Green Arrow: Sounds of Violence

Green Arrow: Sounds of Violence

By Kevin Smith, Phil Hester & Ande Parks (DC Comics)
ISBN 1-56389-976-0 (hardcover) ISBN 1-4012-0045-1 (softcover)

After returning from the dead (see Green Arrow: Quiver – ISBN: 1-84023-509-8) our reinvigorated hero tries to re-establish himself both as a do-gooder and more importantly with his extended family – especially Mia Dearden, a street kid he saved from prostitution and took into his home. But as he resists the pressure to make her his next sidekick (from both her and his son Connor) The Riddler comes to town intent on mischief, and a new bizarre serial killer stalks the streets hunting costumed heroes.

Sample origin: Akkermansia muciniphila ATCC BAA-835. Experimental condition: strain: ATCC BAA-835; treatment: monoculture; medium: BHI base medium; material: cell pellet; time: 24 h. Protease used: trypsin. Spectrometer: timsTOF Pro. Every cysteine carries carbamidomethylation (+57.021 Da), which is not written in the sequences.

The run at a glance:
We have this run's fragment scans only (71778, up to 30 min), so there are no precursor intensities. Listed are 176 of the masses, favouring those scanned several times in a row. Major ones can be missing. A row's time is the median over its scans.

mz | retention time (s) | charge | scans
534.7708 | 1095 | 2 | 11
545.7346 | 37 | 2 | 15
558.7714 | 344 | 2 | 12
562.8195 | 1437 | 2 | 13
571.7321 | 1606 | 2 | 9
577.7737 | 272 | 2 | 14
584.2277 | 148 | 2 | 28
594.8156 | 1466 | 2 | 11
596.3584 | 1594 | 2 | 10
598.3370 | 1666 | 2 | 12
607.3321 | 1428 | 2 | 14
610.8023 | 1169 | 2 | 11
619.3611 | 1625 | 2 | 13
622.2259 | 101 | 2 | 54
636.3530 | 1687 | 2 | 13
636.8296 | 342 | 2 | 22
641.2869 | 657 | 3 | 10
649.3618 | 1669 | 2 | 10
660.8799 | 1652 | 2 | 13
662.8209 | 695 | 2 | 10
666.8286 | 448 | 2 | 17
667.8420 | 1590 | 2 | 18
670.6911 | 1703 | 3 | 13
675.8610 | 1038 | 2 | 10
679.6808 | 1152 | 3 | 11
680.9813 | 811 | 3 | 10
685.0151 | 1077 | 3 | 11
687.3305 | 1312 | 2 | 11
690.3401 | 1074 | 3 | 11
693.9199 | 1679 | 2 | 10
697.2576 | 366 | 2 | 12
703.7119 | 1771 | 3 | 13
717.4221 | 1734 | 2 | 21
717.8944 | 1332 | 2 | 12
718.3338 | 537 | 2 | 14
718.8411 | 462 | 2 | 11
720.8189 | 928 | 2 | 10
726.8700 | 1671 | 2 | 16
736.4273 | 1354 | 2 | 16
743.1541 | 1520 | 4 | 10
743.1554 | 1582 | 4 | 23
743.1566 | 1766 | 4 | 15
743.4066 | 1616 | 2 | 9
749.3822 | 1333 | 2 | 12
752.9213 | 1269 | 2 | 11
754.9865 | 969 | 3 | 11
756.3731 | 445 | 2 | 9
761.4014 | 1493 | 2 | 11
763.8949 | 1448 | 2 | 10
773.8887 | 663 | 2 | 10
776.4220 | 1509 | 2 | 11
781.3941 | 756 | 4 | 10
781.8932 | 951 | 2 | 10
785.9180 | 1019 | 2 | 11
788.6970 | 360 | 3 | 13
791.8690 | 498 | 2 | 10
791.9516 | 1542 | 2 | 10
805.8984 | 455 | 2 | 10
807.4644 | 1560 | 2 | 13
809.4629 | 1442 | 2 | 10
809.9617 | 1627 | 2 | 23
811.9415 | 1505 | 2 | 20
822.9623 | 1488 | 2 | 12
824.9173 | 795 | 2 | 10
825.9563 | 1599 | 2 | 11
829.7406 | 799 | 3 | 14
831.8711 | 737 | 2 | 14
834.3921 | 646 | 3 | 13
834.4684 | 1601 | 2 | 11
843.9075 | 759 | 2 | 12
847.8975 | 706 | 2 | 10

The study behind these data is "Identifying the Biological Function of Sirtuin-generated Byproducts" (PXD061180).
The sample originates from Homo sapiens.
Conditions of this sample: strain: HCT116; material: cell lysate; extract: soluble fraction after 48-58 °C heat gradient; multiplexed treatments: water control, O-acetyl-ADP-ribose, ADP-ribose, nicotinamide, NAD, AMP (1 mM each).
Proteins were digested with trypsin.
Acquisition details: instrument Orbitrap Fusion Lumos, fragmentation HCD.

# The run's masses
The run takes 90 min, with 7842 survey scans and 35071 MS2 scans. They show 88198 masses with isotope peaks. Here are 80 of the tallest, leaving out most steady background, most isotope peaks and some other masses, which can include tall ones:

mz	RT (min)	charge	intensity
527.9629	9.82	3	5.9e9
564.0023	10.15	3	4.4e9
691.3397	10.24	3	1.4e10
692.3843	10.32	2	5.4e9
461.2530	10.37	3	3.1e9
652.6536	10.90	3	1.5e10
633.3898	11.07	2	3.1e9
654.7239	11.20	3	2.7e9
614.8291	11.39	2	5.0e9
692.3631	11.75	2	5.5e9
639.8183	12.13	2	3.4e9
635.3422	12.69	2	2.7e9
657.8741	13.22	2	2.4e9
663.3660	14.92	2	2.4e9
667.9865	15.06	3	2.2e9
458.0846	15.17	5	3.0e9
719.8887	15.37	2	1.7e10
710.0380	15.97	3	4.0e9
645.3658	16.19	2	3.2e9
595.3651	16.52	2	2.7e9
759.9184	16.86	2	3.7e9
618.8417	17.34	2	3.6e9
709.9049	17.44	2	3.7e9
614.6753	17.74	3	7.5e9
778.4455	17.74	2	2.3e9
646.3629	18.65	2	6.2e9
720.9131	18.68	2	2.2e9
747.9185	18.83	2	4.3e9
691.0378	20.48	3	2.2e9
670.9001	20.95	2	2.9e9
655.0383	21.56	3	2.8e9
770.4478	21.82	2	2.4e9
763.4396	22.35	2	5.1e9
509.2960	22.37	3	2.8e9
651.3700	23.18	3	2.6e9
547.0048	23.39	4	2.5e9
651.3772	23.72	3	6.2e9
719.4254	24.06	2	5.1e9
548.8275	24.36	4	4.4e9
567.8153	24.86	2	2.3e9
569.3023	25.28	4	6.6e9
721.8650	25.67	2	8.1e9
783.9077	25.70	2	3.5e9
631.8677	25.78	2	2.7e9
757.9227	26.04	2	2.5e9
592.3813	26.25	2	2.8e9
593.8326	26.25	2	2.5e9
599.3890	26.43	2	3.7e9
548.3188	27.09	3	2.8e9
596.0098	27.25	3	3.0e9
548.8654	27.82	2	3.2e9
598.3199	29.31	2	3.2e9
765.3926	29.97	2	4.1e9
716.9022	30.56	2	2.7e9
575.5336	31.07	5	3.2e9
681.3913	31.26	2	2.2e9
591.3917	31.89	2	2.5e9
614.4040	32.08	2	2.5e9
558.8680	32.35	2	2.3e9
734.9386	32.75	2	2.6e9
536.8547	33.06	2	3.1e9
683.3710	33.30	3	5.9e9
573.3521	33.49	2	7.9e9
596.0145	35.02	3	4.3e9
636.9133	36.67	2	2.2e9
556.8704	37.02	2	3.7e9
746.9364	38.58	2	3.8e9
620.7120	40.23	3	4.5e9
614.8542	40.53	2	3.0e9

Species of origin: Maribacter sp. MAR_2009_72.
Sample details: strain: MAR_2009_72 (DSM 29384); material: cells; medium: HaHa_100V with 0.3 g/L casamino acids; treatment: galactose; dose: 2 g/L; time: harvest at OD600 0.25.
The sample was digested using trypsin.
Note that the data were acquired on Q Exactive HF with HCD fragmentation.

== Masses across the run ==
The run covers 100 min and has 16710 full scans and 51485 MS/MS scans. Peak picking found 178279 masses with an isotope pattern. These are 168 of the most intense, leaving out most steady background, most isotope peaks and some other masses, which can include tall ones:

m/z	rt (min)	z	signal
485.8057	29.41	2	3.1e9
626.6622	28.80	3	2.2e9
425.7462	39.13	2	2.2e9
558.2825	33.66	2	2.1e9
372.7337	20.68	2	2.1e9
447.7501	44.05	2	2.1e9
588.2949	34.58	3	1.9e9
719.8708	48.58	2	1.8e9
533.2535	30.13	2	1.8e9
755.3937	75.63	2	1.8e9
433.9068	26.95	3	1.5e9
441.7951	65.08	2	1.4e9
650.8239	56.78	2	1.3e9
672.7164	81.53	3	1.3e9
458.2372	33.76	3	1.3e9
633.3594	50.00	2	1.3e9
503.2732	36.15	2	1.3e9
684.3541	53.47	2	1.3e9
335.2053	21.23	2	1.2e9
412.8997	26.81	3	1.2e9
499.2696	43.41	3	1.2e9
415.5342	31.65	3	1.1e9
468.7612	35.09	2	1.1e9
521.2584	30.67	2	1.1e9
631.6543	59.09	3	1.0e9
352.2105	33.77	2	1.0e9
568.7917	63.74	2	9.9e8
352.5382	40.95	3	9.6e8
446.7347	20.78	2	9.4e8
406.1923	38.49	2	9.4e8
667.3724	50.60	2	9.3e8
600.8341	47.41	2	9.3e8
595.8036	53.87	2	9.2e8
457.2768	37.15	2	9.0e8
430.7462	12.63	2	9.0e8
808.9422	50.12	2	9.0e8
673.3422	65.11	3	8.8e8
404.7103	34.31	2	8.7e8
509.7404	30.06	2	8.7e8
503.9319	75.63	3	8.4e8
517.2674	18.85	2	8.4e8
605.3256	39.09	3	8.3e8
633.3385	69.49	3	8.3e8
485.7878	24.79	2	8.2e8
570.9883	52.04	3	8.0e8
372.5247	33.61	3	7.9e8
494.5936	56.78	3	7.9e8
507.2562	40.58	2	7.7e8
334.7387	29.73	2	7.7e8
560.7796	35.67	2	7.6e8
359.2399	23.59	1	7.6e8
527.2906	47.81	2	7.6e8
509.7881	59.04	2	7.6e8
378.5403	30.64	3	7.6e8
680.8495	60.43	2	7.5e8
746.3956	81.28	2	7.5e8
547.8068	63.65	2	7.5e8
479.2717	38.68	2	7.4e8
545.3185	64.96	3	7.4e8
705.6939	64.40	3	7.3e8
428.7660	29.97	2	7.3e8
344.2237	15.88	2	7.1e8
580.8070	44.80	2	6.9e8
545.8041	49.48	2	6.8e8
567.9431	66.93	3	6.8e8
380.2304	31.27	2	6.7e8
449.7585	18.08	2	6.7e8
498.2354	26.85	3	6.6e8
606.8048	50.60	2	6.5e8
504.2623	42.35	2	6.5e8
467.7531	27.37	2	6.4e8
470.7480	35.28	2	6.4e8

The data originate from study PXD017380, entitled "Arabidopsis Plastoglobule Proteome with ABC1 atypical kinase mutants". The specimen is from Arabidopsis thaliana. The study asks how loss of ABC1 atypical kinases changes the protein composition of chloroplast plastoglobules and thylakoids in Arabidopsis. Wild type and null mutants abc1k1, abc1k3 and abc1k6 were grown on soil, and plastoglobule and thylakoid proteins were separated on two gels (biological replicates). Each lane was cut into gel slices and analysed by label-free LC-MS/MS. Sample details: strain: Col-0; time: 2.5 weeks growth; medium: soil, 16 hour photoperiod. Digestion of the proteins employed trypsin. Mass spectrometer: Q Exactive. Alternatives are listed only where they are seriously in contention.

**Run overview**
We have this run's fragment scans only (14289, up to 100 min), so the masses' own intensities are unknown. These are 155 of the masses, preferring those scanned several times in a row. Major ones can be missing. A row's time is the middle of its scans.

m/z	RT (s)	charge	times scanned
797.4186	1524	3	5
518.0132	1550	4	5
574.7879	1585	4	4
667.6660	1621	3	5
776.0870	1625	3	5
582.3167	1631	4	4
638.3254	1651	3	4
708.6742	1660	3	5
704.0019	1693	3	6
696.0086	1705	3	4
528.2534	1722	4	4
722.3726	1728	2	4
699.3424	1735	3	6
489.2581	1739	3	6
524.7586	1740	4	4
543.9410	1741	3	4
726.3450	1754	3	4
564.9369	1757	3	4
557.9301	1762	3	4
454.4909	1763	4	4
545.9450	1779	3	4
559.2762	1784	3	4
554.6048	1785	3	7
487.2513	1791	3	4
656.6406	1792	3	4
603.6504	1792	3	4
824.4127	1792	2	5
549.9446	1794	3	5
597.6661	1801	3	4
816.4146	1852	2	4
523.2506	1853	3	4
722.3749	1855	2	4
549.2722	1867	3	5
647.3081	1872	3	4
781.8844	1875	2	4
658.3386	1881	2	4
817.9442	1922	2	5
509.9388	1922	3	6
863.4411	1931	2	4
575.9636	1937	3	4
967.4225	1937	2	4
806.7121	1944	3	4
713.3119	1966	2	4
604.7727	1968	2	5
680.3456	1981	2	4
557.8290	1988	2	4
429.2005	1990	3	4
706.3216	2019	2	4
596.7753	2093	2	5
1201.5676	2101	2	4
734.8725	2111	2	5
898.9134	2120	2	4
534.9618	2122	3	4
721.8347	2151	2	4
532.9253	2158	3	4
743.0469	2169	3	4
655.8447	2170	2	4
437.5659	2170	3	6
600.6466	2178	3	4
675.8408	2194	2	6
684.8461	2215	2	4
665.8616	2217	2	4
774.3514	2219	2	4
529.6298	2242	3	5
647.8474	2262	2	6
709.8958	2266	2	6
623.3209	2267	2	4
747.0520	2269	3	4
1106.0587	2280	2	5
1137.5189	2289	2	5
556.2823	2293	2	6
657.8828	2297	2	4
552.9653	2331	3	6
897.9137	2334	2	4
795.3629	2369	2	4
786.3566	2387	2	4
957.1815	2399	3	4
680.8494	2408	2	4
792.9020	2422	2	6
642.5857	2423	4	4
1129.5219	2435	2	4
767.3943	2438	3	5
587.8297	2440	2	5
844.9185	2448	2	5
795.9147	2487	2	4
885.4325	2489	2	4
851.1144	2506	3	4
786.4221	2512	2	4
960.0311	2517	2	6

Onomatopoeia only speaks in sound effects and is a ruthless, flamboyantly sadistic, seemingly unstoppable force. So when he fails to kill the junior Green Arrow he invades the hospital where the critically wounded Connor is undergoing emergency surgery to finish the job, leaving a trail of corpses in his wake.

Sharp, darkly funny and chilling by turns this tale (collected from issues #11-15 of the monthly comicbook) breaks out of the usual mould in many ways, perhaps as much due to writer Kevin Smith’s other commitments as from any sense of narrative novelty, but it certainly doesn’t harm the result. Particularly delicious are the scenes with on-again, off-again lover Black Canary and heroic polar opposite Hawkman.

A little more mature in both themes and the treatment of interpersonal relationships (and surely no bad thing for that?) this is a superior superhero saga and a strong advocate for the argument that costume dramas don’t have to be all Fights and Tights.

© 2002 DC Comics. All Rights Reserved.